Scientific Binomial Name: Solanum betaceum
Can be stewed, baked or frozen.
Also called tree tomato in New Zealand, good-quality Tamarillo will be smooth-skinned, free of blemishes and can be either red, gold or amber in color. Ripen at room temperature until slightly soft.
Tamarillo should be cooked and not eaten raw. The red variety is very tart, while the gold and amber varieties are mildly tart. Be sure to peel before using and do not use a wood cutting board - the juice stains.
Avoid product that is too soft or is leaking juice, is blemished or has spots of mold.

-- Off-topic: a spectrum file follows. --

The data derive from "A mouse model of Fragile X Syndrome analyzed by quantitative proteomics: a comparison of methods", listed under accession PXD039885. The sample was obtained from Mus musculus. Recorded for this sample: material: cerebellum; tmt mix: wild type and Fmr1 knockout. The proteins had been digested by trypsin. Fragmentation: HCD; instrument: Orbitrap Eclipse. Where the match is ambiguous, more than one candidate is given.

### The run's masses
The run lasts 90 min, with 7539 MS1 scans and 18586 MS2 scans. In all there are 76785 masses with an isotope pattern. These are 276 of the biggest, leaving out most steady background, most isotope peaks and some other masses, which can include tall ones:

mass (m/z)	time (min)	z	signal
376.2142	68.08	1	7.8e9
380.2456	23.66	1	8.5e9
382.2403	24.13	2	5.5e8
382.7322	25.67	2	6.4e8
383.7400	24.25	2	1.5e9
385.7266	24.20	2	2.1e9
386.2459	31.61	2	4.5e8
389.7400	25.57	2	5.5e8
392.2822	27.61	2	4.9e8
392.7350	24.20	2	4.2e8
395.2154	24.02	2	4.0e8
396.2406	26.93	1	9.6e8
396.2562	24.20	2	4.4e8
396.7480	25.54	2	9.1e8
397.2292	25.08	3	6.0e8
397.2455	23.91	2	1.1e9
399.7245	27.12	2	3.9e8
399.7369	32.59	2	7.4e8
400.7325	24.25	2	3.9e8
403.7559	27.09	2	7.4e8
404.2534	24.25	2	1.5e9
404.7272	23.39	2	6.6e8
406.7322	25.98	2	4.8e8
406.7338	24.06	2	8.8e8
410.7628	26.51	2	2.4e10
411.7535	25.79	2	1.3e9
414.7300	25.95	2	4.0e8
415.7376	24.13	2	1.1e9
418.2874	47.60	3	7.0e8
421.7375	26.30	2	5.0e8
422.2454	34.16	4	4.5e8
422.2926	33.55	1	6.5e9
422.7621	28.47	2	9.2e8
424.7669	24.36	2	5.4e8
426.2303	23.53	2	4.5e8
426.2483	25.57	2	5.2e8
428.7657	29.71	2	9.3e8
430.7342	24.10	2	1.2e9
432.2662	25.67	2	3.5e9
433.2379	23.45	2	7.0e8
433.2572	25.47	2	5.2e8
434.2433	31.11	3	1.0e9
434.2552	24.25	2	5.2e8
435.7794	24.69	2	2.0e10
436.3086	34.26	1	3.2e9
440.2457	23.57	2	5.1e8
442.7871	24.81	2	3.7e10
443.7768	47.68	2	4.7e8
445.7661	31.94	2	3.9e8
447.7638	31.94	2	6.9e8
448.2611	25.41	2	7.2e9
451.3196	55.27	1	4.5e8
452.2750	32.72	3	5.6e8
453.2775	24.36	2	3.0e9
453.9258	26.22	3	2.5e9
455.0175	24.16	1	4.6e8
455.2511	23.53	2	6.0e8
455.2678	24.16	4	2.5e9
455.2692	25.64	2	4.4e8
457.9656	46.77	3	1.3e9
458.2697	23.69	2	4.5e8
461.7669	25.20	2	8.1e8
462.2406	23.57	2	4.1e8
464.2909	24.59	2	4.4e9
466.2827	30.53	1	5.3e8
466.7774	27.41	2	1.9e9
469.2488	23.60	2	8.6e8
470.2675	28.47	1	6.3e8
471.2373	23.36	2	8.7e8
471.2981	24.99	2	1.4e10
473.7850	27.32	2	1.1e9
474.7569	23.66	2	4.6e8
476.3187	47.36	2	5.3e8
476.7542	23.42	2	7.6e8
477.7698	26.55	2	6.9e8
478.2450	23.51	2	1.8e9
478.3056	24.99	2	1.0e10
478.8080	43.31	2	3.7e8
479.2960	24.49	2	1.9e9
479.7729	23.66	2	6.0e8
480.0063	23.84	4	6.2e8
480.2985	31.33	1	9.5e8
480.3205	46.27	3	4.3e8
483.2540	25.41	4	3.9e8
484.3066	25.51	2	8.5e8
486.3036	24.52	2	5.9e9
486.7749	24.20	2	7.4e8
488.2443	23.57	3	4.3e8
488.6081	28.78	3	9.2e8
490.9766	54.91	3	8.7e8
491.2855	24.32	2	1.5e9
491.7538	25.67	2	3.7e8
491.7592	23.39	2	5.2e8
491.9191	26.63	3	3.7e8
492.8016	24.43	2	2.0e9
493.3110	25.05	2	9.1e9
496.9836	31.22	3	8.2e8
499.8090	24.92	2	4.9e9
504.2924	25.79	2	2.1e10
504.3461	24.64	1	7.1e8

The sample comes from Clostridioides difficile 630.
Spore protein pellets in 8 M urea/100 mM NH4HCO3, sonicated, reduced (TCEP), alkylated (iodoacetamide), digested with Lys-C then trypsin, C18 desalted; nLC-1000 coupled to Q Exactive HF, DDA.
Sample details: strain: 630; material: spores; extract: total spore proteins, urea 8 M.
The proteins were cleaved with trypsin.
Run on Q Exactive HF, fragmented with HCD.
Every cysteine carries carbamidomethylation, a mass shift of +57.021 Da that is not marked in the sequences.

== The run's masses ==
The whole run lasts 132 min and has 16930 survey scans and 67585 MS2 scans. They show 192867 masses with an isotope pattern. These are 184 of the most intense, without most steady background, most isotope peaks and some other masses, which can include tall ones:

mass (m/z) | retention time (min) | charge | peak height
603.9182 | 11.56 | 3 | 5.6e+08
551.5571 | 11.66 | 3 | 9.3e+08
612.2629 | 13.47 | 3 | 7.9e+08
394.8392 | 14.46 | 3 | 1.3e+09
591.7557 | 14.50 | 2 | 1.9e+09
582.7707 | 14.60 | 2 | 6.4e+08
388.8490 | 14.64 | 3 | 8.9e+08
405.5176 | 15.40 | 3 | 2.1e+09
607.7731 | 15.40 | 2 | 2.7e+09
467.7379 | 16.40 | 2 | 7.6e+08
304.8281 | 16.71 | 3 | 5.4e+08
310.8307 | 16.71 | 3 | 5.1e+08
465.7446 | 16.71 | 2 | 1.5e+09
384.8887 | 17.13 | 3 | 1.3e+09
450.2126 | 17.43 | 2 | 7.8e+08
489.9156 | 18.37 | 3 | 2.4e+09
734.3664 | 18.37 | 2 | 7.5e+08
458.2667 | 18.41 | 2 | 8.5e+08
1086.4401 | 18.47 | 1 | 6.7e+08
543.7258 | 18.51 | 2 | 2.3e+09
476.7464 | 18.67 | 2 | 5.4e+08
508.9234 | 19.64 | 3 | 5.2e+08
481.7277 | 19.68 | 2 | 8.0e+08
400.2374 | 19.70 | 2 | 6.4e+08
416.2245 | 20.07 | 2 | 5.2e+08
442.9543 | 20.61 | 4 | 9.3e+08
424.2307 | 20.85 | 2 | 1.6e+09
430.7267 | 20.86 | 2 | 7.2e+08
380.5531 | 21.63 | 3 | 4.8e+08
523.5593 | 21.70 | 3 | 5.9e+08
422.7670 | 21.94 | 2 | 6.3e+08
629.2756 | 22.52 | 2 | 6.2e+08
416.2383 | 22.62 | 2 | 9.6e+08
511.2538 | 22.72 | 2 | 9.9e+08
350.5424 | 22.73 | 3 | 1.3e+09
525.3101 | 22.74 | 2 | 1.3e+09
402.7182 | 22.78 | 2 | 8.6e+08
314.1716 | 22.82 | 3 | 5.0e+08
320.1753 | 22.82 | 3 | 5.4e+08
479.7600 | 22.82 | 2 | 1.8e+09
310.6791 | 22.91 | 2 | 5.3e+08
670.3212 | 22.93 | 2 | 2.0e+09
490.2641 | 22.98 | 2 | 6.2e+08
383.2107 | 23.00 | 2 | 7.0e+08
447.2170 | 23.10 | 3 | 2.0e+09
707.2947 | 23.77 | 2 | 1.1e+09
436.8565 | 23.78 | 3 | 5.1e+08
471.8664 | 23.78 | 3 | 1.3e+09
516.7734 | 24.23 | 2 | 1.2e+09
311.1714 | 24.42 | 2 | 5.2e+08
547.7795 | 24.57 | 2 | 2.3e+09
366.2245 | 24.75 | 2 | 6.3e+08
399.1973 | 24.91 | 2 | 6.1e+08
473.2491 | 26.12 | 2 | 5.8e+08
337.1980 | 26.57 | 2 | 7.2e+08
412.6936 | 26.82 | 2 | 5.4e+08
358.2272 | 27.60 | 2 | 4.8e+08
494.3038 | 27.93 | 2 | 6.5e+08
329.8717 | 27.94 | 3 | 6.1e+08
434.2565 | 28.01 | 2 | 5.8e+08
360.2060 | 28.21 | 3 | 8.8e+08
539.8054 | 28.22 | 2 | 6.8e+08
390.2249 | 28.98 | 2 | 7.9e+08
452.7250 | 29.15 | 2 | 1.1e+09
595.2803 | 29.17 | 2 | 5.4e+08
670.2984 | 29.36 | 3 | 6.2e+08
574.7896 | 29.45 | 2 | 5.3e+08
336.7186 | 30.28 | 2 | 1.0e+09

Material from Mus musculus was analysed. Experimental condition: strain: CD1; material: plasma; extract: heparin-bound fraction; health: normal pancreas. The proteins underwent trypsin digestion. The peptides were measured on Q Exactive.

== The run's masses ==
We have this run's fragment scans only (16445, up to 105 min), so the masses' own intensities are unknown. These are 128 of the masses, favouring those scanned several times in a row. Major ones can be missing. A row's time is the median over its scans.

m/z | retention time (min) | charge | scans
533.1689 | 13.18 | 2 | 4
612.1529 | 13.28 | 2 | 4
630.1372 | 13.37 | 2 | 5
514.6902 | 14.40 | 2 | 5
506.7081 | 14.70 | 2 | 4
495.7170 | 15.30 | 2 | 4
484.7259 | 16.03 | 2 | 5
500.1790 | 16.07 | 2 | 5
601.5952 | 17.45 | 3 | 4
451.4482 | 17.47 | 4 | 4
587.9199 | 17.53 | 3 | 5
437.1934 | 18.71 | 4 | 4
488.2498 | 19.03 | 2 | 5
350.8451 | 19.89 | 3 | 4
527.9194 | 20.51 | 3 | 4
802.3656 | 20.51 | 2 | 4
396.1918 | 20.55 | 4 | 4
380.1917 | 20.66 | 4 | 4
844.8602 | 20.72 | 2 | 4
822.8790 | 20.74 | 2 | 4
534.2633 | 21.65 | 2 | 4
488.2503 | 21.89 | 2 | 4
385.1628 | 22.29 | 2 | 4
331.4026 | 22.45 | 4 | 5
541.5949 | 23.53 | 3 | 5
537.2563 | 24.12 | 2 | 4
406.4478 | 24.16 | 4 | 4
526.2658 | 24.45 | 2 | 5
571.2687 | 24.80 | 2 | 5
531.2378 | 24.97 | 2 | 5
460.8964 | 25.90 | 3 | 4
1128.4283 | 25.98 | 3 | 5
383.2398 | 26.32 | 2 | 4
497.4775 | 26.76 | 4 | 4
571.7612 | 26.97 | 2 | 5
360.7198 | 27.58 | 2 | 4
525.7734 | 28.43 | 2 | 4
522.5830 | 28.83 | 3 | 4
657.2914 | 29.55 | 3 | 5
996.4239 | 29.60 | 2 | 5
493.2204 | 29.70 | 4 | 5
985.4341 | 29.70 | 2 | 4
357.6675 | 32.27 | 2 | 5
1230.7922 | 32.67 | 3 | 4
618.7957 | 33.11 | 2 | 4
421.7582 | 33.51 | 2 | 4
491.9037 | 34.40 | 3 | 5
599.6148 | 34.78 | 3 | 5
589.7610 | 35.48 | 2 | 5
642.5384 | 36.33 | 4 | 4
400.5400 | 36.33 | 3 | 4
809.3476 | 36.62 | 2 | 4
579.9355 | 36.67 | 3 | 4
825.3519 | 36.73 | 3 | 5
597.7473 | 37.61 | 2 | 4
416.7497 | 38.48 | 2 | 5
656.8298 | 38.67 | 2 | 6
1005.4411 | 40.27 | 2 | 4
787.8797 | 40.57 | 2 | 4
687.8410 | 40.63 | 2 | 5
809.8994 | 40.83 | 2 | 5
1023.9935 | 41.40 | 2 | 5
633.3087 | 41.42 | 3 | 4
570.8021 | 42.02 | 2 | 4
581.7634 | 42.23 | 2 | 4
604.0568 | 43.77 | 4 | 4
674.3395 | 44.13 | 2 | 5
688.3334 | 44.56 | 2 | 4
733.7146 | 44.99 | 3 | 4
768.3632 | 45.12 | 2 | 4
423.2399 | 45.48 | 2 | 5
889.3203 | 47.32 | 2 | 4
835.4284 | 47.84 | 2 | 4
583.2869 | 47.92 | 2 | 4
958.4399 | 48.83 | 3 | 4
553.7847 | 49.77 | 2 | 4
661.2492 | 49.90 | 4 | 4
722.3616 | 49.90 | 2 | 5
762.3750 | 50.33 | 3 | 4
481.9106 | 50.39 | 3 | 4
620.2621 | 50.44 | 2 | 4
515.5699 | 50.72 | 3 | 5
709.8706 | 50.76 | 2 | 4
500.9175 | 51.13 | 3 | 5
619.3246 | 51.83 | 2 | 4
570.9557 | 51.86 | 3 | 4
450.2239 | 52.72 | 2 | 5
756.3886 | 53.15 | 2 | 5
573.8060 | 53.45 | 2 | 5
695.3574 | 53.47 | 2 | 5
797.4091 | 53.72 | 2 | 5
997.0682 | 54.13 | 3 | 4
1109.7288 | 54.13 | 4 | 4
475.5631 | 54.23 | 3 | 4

Tamarillo is available March to November from New Zealand, and October through January from California.
Tamarillo Nutritional Information
Serving Size: 2 Tamarillos (120 g)
Amount Per Serving
*Percent Daily Values are based on a 2,000 calorie diet. Your daily values may be higher or lower depending on your calorie needs.
Source: PMA's Labeling Facts
Low in calories. Good source of fibre. Fat free (reds) or low fat (goldens). Cholesterol free. Sodium free. Excellent source of vitamins C and E.